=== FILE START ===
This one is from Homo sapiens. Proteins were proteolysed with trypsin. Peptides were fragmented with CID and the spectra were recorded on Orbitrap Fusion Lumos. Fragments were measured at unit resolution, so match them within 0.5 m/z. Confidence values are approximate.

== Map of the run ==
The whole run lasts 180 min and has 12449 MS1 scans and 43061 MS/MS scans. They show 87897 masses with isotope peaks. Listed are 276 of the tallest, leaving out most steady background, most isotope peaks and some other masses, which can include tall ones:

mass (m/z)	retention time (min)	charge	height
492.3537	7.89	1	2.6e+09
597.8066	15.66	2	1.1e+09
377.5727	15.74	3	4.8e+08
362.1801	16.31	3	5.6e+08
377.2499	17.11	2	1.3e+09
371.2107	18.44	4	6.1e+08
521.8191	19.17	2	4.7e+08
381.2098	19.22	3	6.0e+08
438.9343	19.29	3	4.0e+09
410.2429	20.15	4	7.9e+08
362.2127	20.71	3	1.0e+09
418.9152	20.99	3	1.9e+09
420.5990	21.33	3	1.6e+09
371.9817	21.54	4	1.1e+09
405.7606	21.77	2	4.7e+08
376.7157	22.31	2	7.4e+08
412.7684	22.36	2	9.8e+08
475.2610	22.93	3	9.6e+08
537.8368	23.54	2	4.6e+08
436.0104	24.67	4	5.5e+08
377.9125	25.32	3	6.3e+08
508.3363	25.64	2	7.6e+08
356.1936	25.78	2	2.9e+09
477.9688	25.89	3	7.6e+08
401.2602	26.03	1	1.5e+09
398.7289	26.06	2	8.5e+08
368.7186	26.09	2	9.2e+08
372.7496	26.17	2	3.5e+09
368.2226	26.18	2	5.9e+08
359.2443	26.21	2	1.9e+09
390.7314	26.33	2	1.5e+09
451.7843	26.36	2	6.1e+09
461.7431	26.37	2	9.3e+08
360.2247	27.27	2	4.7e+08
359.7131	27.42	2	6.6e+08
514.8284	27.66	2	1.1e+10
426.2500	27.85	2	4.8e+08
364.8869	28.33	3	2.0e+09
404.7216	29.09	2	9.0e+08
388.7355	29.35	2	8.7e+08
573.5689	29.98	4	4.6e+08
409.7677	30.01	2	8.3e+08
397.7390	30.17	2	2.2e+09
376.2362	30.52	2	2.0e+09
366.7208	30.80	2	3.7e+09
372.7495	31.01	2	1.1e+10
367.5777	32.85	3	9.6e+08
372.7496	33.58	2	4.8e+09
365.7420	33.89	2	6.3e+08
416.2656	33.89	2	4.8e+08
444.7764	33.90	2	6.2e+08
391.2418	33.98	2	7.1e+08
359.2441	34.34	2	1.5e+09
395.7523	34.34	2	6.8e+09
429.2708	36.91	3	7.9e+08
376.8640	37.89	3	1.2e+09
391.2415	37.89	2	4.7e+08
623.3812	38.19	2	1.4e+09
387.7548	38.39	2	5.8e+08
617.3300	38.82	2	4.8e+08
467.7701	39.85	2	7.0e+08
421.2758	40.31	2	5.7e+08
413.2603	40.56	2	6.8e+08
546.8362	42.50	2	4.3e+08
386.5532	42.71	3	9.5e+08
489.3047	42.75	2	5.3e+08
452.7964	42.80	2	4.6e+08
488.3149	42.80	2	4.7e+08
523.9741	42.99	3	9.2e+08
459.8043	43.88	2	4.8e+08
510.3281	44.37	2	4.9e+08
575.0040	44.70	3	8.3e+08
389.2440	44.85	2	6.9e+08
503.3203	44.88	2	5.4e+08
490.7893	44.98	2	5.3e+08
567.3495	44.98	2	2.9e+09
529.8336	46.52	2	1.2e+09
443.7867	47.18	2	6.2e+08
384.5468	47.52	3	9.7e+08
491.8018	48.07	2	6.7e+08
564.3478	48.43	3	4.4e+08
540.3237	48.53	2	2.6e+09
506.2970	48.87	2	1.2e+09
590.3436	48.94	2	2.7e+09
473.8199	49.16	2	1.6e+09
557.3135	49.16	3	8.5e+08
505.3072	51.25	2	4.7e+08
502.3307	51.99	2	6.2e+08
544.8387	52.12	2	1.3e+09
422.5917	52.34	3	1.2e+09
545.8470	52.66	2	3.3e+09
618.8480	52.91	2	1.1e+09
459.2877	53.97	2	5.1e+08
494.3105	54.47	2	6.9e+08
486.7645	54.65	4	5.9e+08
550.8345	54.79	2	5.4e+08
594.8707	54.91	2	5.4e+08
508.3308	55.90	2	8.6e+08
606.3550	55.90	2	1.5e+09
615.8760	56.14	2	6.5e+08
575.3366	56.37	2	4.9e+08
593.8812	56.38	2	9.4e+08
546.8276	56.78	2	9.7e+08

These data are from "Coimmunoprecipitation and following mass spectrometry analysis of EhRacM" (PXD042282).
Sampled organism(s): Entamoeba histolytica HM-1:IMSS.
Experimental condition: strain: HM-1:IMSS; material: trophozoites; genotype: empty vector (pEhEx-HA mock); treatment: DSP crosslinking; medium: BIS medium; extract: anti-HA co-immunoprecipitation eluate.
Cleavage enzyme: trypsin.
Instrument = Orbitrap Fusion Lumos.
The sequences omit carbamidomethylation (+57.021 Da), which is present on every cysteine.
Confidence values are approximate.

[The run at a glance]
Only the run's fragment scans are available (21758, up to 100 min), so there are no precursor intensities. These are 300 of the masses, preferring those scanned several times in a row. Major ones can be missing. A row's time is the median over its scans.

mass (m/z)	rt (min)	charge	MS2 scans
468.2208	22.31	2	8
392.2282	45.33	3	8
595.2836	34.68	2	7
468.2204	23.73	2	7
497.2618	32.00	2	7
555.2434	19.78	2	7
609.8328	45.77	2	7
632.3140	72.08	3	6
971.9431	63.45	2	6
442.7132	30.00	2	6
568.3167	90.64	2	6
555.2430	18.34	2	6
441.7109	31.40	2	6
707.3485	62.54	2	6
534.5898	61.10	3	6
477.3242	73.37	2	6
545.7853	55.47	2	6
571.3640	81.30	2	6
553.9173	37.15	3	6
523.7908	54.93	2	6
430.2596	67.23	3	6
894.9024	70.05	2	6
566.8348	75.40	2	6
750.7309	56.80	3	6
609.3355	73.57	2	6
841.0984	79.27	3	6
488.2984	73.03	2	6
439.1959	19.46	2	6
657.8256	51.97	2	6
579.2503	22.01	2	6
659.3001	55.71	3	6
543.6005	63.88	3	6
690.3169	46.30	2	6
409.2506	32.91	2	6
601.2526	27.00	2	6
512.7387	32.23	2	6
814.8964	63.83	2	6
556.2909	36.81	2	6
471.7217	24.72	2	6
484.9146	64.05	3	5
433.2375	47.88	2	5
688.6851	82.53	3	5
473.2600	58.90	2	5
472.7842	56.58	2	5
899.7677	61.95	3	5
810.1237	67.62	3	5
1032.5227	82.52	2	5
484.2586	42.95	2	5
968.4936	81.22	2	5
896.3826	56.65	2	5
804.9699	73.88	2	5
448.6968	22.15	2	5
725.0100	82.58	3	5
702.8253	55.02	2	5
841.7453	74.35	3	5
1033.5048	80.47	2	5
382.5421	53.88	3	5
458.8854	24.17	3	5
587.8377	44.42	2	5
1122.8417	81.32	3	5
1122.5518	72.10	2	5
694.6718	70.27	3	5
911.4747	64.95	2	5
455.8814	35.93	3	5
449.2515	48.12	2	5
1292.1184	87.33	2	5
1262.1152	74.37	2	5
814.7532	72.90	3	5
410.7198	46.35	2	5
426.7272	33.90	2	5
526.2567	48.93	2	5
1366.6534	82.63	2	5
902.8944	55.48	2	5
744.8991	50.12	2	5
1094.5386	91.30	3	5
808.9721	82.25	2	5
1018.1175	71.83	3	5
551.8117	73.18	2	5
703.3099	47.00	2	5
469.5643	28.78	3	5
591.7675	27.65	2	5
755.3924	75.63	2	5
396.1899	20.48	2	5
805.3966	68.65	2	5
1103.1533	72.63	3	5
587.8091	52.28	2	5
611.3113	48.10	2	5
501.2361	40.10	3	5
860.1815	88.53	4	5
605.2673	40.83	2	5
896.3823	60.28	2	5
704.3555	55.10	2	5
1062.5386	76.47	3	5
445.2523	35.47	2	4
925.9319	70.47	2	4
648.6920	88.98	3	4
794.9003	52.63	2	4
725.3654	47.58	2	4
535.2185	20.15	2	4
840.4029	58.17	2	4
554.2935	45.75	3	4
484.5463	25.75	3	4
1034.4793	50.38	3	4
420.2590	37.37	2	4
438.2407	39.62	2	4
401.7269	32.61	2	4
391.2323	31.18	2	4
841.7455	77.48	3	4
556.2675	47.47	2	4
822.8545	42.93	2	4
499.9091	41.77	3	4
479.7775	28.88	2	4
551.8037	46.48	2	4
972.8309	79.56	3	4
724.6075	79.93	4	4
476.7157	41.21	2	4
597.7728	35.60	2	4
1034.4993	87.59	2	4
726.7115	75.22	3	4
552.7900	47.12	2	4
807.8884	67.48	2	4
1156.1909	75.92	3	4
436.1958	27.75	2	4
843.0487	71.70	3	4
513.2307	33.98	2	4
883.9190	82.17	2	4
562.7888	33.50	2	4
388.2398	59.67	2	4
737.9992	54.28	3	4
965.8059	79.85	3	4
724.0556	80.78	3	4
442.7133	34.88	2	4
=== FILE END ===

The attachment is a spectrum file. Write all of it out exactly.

This one is from Homo sapiens. Proteins were proteolysed with trypsin. Peptides were fragmented with CID and the spectra were recorded on Orbitrap Fusion Lumos. Fragments were measured at unit resolution, so match them within 0.5 m/z. Confidence values are approximate.

== Map of the run ==
The whole run lasts 180 min and has 12449 MS1 scans and 43061 MS/MS scans. They show 87897 masses with isotope peaks. Listed are 276 of the tallest, leaving out most steady background, most isotope peaks and some other masses, which can include tall ones:

mass (m/z)	retention time (min)	charge	height
492.3537	7.89	1	2.6e+09
597.8066	15.66	2	1.1e+09
377.5727	15.74	3	4.8e+08
362.1801	16.31	3	5.6e+08
377.2499	17.11	2	1.3e+09
371.2107	18.44	4	6.1e+08
521.8191	19.17	2	4.7e+08
381.2098	19.22	3	6.0e+08
438.9343	19.29	3	4.0e+09
410.2429	20.15	4	7.9e+08
362.2127	20.71	3	1.0e+09
418.9152	20.99	3	1.9e+09
420.5990	21.33	3	1.6e+09
371.9817	21.54	4	1.1e+09
405.7606	21.77	2	4.7e+08
376.7157	22.31	2	7.4e+08
412.7684	22.36	2	9.8e+08
475.2610	22.93	3	9.6e+08
537.8368	23.54	2	4.6e+08
436.0104	24.67	4	5.5e+08
377.9125	25.32	3	6.3e+08
508.3363	25.64	2	7.6e+08
356.1936	25.78	2	2.9e+09
477.9688	25.89	3	7.6e+08
401.2602	26.03	1	1.5e+09
398.7289	26.06	2	8.5e+08
368.7186	26.09	2	9.2e+08
372.7496	26.17	2	3.5e+09
368.2226	26.18	2	5.9e+08
359.2443	26.21	2	1.9e+09
390.7314	26.33	2	1.5e+09
451.7843	26.36	2	6.1e+09
461.7431	26.37	2	9.3e+08
360.2247	27.27	2	4.7e+08
359.7131	27.42	2	6.6e+08
514.8284	27.66	2	1.1e+10
426.2500	27.85	2	4.8e+08
364.8869	28.33	3	2.0e+09
404.7216	29.09	2	9.0e+08
388.7355	29.35	2	8.7e+08
573.5689	29.98	4	4.6e+08
409.7677	30.01	2	8.3e+08
397.7390	30.17	2	2.2e+09
376.2362	30.52	2	2.0e+09
366.7208	30.80	2	3.7e+09
372.7495	31.01	2	1.1e+10
367.5777	32.85	3	9.6e+08
372.7496	33.58	2	4.8e+09
365.7420	33.89	2	6.3e+08
416.2656	33.89	2	4.8e+08
444.7764	33.90	2	6.2e+08
391.2418	33.98	2	7.1e+08
359.2441	34.34	2	1.5e+09
395.7523	34.34	2	6.8e+09
429.2708	36.91	3	7.9e+08
376.8640	37.89	3	1.2e+09
391.2415	37.89	2	4.7e+08
623.3812	38.19	2	1.4e+09
387.7548	38.39	2	5.8e+08
617.3300	38.82	2	4.8e+08
467.7701	39.85	2	7.0e+08
421.2758	40.31	2	5.7e+08
413.2603	40.56	2	6.8e+08
546.8362	42.50	2	4.3e+08
386.5532	42.71	3	9.5e+08
489.3047	42.75	2	5.3e+08
452.7964	42.80	2	4.6e+08
488.3149	42.80	2	4.7e+08
523.9741	42.99	3	9.2e+08
459.8043	43.88	2	4.8e+08
510.3281	44.37	2	4.9e+08
575.0040	44.70	3	8.3e+08
389.2440	44.85	2	6.9e+08
503.3203	44.88	2	5.4e+08
490.7893	44.98	2	5.3e+08
567.3495	44.98	2	2.9e+09
529.8336	46.52	2	1.2e+09
443.7867	47.18	2	6.2e+08
384.5468	47.52	3	9.7e+08
491.8018	48.07	2	6.7e+08
564.3478	48.43	3	4.4e+08
540.3237	48.53	2	2.6e+09
506.2970	48.87	2	1.2e+09
590.3436	48.94	2	2.7e+09
473.8199	49.16	2	1.6e+09
557.3135	49.16	3	8.5e+08
505.3072	51.25	2	4.7e+08
502.3307	51.99	2	6.2e+08
544.8387	52.12	2	1.3e+09
422.5917	52.34	3	1.2e+09
545.8470	52.66	2	3.3e+09
618.8480	52.91	2	1.1e+09
459.2877	53.97	2	5.1e+08
494.3105	54.47	2	6.9e+08
486.7645	54.65	4	5.9e+08
550.8345	54.79	2	5.4e+08
594.8707	54.91	2	5.4e+08
508.3308	55.90	2	8.6e+08
606.3550	55.90	2	1.5e+09
615.8760	56.14	2	6.5e+08
575.3366	56.37	2	4.9e+08
593.8812	56.38	2	9.4e+08
546.8276	56.78	2	9.7e+08

These data are from "Coimmunoprecipitation and following mass spectrometry analysis of EhRacM" (PXD042282).
Sampled organism(s): Entamoeba histolytica HM-1:IMSS.
Experimental condition: strain: HM-1:IMSS; material: trophozoites; genotype: empty vector (pEhEx-HA mock); treatment: DSP crosslinking; medium: BIS medium; extract: anti-HA co-immunoprecipitation eluate.
Cleavage enzyme: trypsin.
Instrument = Orbitrap Fusion Lumos.
The sequences omit carbamidomethylation (+57.021 Da), which is present on every cysteine.
Confidence values are approximate.

[The run at a glance]
Only the run's fragment scans are available (21758, up to 100 min), so there are no precursor intensities. These are 300 of the masses, preferring those scanned several times in a row. Major ones can be missing. A row's time is the median over its scans.

mass (m/z)	rt (min)	charge	MS2 scans
468.2208	22.31	2	8
392.2282	45.33	3	8
595.2836	34.68	2	7
468.2204	23.73	2	7
497.2618	32.00	2	7
555.2434	19.78	2	7
609.8328	45.77	2	7
632.3140	72.08	3	6
971.9431	63.45	2	6
442.7132	30.00	2	6
568.3167	90.64	2	6
555.2430	18.34	2	6
441.7109	31.40	2	6
707.3485	62.54	2	6
534.5898	61.10	3	6
477.3242	73.37	2	6
545.7853	55.47	2	6
571.3640	81.30	2	6
553.9173	37.15	3	6
523.7908	54.93	2	6
430.2596	67.23	3	6
894.9024	70.05	2	6
566.8348	75.40	2	6
750.7309	56.80	3	6
609.3355	73.57	2	6
841.0984	79.27	3	6
488.2984	73.03	2	6
439.1959	19.46	2	6
657.8256	51.97	2	6
579.2503	22.01	2	6
659.3001	55.71	3	6
543.6005	63.88	3	6
690.3169	46.30	2	6
409.2506	32.91	2	6
601.2526	27.00	2	6
512.7387	32.23	2	6
814.8964	63.83	2	6
556.2909	36.81	2	6
471.7217	24.72	2	6
484.9146	64.05	3	5
433.2375	47.88	2	5
688.6851	82.53	3	5
473.2600	58.90	2	5
472.7842	56.58	2	5
899.7677	61.95	3	5
810.1237	67.62	3	5
1032.5227	82.52	2	5
484.2586	42.95	2	5
968.4936	81.22	2	5
896.3826	56.65	2	5
804.9699	73.88	2	5
448.6968	22.15	2	5
725.0100	82.58	3	5
702.8253	55.02	2	5
841.7453	74.35	3	5
1033.5048	80.47	2	5
382.5421	53.88	3	5
458.8854	24.17	3	5
587.8377	44.42	2	5
1122.8417	81.32	3	5
1122.5518	72.10	2	5
694.6718	70.27	3	5
911.4747	64.95	2	5
455.8814	35.93	3	5
449.2515	48.12	2	5
1292.1184	87.33	2	5
1262.1152	74.37	2	5
814.7532	72.90	3	5
410.7198	46.35	2	5
426.7272	33.90	2	5
526.2567	48.93	2	5
1366.6534	82.63	2	5
902.8944	55.48	2	5
744.8991	50.12	2	5
1094.5386	91.30	3	5
808.9721	82.25	2	5
1018.1175	71.83	3	5
551.8117	73.18	2	5
703.3099	47.00	2	5
469.5643	28.78	3	5
591.7675	27.65	2	5
755.3924	75.63	2	5
396.1899	20.48	2	5
805.3966	68.65	2	5
1103.1533	72.63	3	5
587.8091	52.28	2	5
611.3113	48.10	2	5
501.2361	40.10	3	5
860.1815	88.53	4	5
605.2673	40.83	2	5
896.3823	60.28	2	5
704.3555	55.10	2	5
1062.5386	76.47	3	5
445.2523	35.47	2	4
925.9319	70.47	2	4
648.6920	88.98	3	4
794.9003	52.63	2	4
725.3654	47.58	2	4
535.2185	20.15	2	4
840.4029	58.17	2	4
554.2935	45.75	3	4
484.5463	25.75	3	4
1034.4793	50.38	3	4
420.2590	37.37	2	4
438.2407	39.62	2	4
401.7269	32.61	2	4
391.2323	31.18	2	4
841.7455	77.48	3	4
556.2675	47.47	2	4
822.8545	42.93	2	4
499.9091	41.77	3	4
479.7775	28.88	2	4
551.8037	46.48	2	4
972.8309	79.56	3	4
724.6075	79.93	4	4
476.7157	41.21	2	4
597.7728	35.60	2	4
1034.4993	87.59	2	4
726.7115	75.22	3	4
552.7900	47.12	2	4
807.8884	67.48	2	4
1156.1909	75.92	3	4
436.1958	27.75	2	4
843.0487	71.70	3	4
513.2307	33.98	2	4
883.9190	82.17	2	4
562.7888	33.50	2	4
388.2398	59.67	2	4
737.9992	54.28	3	4
965.8059	79.85	3	4
724.0556	80.78	3	4
442.7133	34.88	2	4